Hotel worker Ana Mendez says her years of marching in the streets for the cause of living wages are about to pay off.
After five years as a banquet server at the Hilton hotel near Los Angeles International Airport – and watching the lion's share of her tips siphoned off by management – she is poised to make more money, along with thousands of other workers.
In a move that labor experts say is likely to harbinger a trend in other large cities, the Los Angeles City Council is expected to approve Wednesday a "living wage" ordinance for workers at hotels within city limits. The measure, which is backed by Mayor Antonio Villaraigosa, would make L.A. the largest city to extend the concept to companies that don't have contracts, leases, or other direct financial ties with city hall.
Local businesses plan to challenge the ordinance in court, arguing that its unfair to target some industries and not others. For now, the political momentum lies with the legislation's backers.
"This is not the first use of this idea, but because of the sheer magnitude of those affected, it shows how the living-wage movement is going to evolve in a more focused way as the country moves down this road," says Liana Fox, economic analyst at the Economic Policy Institute, a liberal think tank in Washington, D.C.
Living wages represent a twist on the current debate over the minimum wage. The newly elected congressional Democratic leadership is pushing to raise the current federal minimum wage of $5.15 an hour. A total of 28 states have already enacted or approved measures to do so. But living wage ordinances typically involve higher pay that, theoretically, would lift workers out of poverty.
Nationally, more than 140 localities have enacted such laws. Most of them forbid government officials from signing contracts with companies that pay less than the established minimum. The idea: Keep cities from promoting poverty-level wages.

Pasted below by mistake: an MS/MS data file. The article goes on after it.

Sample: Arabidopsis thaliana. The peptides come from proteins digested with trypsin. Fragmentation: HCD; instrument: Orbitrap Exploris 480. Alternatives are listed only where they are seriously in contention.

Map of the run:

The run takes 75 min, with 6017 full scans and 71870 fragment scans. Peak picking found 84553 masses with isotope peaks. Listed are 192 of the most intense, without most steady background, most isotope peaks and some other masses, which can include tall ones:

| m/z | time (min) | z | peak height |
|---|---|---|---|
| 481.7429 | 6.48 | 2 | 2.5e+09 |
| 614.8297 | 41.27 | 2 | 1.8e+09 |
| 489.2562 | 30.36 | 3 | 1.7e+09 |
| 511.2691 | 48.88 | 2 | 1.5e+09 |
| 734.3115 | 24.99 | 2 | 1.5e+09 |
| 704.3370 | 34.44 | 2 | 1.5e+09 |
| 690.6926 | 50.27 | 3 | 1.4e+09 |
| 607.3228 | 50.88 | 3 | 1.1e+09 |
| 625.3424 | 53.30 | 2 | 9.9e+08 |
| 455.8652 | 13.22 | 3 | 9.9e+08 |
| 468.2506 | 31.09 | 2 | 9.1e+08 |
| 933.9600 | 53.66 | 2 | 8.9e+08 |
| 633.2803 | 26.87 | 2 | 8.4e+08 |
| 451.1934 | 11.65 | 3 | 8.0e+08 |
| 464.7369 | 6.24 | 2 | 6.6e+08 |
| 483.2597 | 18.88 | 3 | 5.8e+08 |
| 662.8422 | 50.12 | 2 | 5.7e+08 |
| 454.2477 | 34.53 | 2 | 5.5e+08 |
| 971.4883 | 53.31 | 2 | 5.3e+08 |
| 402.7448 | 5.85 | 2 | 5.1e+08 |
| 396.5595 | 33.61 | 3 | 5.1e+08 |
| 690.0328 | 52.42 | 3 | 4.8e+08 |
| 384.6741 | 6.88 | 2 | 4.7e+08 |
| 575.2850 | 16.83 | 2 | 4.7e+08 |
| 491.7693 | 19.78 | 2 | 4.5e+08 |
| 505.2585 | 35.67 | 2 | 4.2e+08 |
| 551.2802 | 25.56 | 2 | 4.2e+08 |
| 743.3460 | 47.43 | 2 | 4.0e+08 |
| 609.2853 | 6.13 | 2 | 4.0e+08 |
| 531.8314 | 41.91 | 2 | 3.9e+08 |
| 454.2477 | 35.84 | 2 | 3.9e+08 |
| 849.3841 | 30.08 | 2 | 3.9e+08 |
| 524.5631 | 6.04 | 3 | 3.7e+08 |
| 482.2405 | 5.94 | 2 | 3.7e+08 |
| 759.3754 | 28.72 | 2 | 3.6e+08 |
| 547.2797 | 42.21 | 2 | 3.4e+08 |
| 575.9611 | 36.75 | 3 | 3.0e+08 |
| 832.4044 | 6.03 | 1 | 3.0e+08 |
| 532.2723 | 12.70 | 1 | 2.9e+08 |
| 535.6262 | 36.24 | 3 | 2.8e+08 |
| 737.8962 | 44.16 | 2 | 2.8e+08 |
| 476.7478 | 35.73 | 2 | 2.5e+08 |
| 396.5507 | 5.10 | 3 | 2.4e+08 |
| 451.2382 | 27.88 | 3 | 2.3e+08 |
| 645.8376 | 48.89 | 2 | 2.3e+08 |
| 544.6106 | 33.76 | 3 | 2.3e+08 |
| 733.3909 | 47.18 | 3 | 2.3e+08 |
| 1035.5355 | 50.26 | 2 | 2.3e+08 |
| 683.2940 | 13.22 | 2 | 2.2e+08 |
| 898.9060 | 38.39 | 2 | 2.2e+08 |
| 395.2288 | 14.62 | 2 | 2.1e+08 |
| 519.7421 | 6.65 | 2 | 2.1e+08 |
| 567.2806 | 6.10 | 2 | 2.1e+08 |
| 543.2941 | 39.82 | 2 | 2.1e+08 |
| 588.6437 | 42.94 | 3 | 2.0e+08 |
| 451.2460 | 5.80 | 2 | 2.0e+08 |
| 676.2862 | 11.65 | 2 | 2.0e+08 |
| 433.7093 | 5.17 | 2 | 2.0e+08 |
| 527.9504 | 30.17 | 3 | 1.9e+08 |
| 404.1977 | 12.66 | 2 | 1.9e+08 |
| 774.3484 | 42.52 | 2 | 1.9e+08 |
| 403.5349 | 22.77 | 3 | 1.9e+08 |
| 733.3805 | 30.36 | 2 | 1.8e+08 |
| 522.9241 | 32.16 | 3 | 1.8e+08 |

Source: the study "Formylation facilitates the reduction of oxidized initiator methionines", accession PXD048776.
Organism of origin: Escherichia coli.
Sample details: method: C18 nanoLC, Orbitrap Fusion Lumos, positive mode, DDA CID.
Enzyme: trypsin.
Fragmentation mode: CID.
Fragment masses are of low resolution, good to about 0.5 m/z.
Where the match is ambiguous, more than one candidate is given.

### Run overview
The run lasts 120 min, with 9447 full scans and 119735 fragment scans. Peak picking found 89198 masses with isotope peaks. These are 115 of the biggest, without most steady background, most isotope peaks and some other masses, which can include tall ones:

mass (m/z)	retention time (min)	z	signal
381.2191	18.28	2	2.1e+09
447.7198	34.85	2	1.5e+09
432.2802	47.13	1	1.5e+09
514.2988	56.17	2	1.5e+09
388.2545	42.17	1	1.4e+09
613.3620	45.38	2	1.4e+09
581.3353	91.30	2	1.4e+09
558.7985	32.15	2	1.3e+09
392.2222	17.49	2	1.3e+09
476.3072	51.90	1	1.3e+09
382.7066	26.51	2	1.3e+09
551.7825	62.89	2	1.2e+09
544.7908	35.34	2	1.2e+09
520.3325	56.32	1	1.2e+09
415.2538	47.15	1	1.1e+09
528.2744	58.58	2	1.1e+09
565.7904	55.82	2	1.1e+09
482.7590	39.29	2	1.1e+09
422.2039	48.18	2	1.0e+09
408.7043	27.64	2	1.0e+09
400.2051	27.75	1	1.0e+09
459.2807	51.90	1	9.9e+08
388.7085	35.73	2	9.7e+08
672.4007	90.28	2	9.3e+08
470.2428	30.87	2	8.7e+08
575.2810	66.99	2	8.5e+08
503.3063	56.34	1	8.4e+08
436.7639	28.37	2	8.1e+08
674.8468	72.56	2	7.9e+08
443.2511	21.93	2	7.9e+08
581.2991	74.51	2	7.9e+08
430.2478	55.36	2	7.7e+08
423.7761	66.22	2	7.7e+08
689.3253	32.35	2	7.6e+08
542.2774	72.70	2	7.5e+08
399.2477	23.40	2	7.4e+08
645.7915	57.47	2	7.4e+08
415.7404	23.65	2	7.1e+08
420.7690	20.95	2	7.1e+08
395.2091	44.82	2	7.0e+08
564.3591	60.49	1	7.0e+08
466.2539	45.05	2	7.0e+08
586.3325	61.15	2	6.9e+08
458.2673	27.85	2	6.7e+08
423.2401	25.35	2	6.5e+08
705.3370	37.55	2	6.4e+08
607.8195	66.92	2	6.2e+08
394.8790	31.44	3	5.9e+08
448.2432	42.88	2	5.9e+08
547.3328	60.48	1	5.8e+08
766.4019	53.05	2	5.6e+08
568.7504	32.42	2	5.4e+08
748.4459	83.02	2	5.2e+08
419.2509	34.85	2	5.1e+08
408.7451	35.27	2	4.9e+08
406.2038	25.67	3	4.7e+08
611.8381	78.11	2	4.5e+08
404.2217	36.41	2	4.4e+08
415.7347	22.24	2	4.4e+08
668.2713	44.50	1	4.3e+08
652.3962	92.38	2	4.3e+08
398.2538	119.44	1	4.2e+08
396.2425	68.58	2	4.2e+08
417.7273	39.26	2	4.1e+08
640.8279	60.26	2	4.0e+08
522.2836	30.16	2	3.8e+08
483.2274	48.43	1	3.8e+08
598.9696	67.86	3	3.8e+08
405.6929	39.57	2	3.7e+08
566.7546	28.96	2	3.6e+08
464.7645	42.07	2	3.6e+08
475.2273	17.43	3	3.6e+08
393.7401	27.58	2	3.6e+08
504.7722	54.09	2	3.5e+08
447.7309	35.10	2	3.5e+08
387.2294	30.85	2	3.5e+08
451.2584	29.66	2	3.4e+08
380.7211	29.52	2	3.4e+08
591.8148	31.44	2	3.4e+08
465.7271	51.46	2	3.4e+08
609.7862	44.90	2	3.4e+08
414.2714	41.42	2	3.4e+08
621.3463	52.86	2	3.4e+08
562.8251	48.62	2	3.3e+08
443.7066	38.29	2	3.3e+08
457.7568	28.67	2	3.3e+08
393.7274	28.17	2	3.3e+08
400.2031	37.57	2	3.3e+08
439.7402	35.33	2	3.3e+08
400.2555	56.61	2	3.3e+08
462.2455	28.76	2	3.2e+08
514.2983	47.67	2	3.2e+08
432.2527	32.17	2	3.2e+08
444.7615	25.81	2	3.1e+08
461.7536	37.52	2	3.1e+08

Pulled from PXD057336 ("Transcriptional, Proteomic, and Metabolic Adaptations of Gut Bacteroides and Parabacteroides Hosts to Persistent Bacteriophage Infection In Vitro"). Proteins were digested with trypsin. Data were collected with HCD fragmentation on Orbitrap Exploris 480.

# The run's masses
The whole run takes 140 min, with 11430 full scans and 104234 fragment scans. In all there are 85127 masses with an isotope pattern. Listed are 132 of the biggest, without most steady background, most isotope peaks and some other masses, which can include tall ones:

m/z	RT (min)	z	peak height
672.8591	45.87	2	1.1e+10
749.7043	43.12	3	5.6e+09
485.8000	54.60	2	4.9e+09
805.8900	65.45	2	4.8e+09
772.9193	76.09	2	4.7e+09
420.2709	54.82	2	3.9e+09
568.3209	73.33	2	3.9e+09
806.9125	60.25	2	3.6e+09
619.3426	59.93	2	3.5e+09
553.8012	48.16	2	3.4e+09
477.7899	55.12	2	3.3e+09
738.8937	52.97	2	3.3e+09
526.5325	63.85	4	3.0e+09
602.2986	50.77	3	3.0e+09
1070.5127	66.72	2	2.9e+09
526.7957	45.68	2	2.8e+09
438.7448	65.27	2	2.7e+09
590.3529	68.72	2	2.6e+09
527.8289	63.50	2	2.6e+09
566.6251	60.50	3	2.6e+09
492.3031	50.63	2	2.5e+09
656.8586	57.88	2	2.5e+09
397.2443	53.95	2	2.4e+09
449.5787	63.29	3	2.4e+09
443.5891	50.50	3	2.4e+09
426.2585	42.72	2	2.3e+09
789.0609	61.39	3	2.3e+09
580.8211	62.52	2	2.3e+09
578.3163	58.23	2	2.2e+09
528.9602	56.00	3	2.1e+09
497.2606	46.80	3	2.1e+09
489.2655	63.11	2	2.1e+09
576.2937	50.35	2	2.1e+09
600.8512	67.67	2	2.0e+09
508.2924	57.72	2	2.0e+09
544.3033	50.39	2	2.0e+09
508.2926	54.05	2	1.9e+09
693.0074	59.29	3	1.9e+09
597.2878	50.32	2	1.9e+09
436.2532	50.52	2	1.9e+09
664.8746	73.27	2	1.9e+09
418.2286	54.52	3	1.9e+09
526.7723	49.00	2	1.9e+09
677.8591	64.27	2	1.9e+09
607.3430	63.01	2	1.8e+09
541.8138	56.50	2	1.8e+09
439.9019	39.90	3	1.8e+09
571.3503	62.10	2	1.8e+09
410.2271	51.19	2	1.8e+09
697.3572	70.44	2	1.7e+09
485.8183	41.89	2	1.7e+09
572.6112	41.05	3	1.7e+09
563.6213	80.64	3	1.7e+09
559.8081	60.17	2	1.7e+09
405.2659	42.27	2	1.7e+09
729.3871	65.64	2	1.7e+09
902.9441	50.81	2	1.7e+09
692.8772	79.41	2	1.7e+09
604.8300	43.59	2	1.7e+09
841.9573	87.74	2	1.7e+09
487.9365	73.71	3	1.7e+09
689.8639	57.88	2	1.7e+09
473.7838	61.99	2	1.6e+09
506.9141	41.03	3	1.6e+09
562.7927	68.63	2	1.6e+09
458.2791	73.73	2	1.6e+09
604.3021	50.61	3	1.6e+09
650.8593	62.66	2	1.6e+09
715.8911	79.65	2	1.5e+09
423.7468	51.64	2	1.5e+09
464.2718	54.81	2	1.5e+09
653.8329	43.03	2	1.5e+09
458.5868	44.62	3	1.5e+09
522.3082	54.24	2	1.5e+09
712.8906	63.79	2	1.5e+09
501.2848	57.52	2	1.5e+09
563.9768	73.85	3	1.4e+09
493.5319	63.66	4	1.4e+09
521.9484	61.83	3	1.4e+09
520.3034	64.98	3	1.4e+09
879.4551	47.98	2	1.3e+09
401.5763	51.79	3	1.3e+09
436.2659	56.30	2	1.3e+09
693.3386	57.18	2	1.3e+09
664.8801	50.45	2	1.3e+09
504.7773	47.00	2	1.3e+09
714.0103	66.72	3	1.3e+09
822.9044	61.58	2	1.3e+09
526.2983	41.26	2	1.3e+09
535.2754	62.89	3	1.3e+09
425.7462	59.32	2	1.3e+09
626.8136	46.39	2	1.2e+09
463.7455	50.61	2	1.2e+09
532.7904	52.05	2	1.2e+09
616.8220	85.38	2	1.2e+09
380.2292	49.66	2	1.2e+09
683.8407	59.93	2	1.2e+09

"More and more Americans are seeing the consolidations of giant business and the incredible CEO compensations and don't see it trickling down to ordinary families and this is a response to that," says Vivian Rothstein, deputy director of the Los Angeles Alliance for a New Economy, which has organized several protests and rallies here in recent months.
Four cities – San Francisco, Albuquerque, N.M., Santa Fe, N.M., and Washington D.C. – have extended their living-wage minimum to include employers beyond those they contract with.
Los Angeles's effort would extend its current minimum for its contractors – $10.64 an hour – to some hotels. For now, the scope is limited to 3,500 workers in 12 hotels adjacent to its international airport.
"This is discriminating against 12 hotels in a very small part of the city," says Harvey Englander, a lobby consultant to the Los Angeles Hotel Association.
Proponents claim that the ordinance is justified because the airport generates the business for these hotels. But the city's "Staples arena generates business for downtown hotels," counters Mr. Englander. "Does that mean City Council should come in and set their wages and benefits?"
He says the group is planning to challenge the measure on possible violations of the "equal protection" clause of the US Constitution. Groups have already started gathering the first of 49,000 signatures needed to force a vote to rescind the measure.
"We should let the free-market systems work without the interruption of government," says Harris Chan, general manager of the Westin Los Angeles Airport Hotel. "If we don't pay the employees properly, they will go to other places. And if we keep them happy, they will stay and perform well. The market works by itself."
So far, living-wage laws have passed muster in court. A year ago, the New Mexico Court of Appeals upheld Santa Fe's living-wage ordinance. Earlier this year, a federal court upheld a law in Emeryville, Calif., that set a $9-an-hour minimum for workers in large hotels within city limits.
As long as the Los Angeles measure passes, "it will push the whole idea forward and fuel imitations," says Ruth Milkman, a UCLA professor and author of "L.A. Story: Immigrant Workers and the Future of the Labor Movement."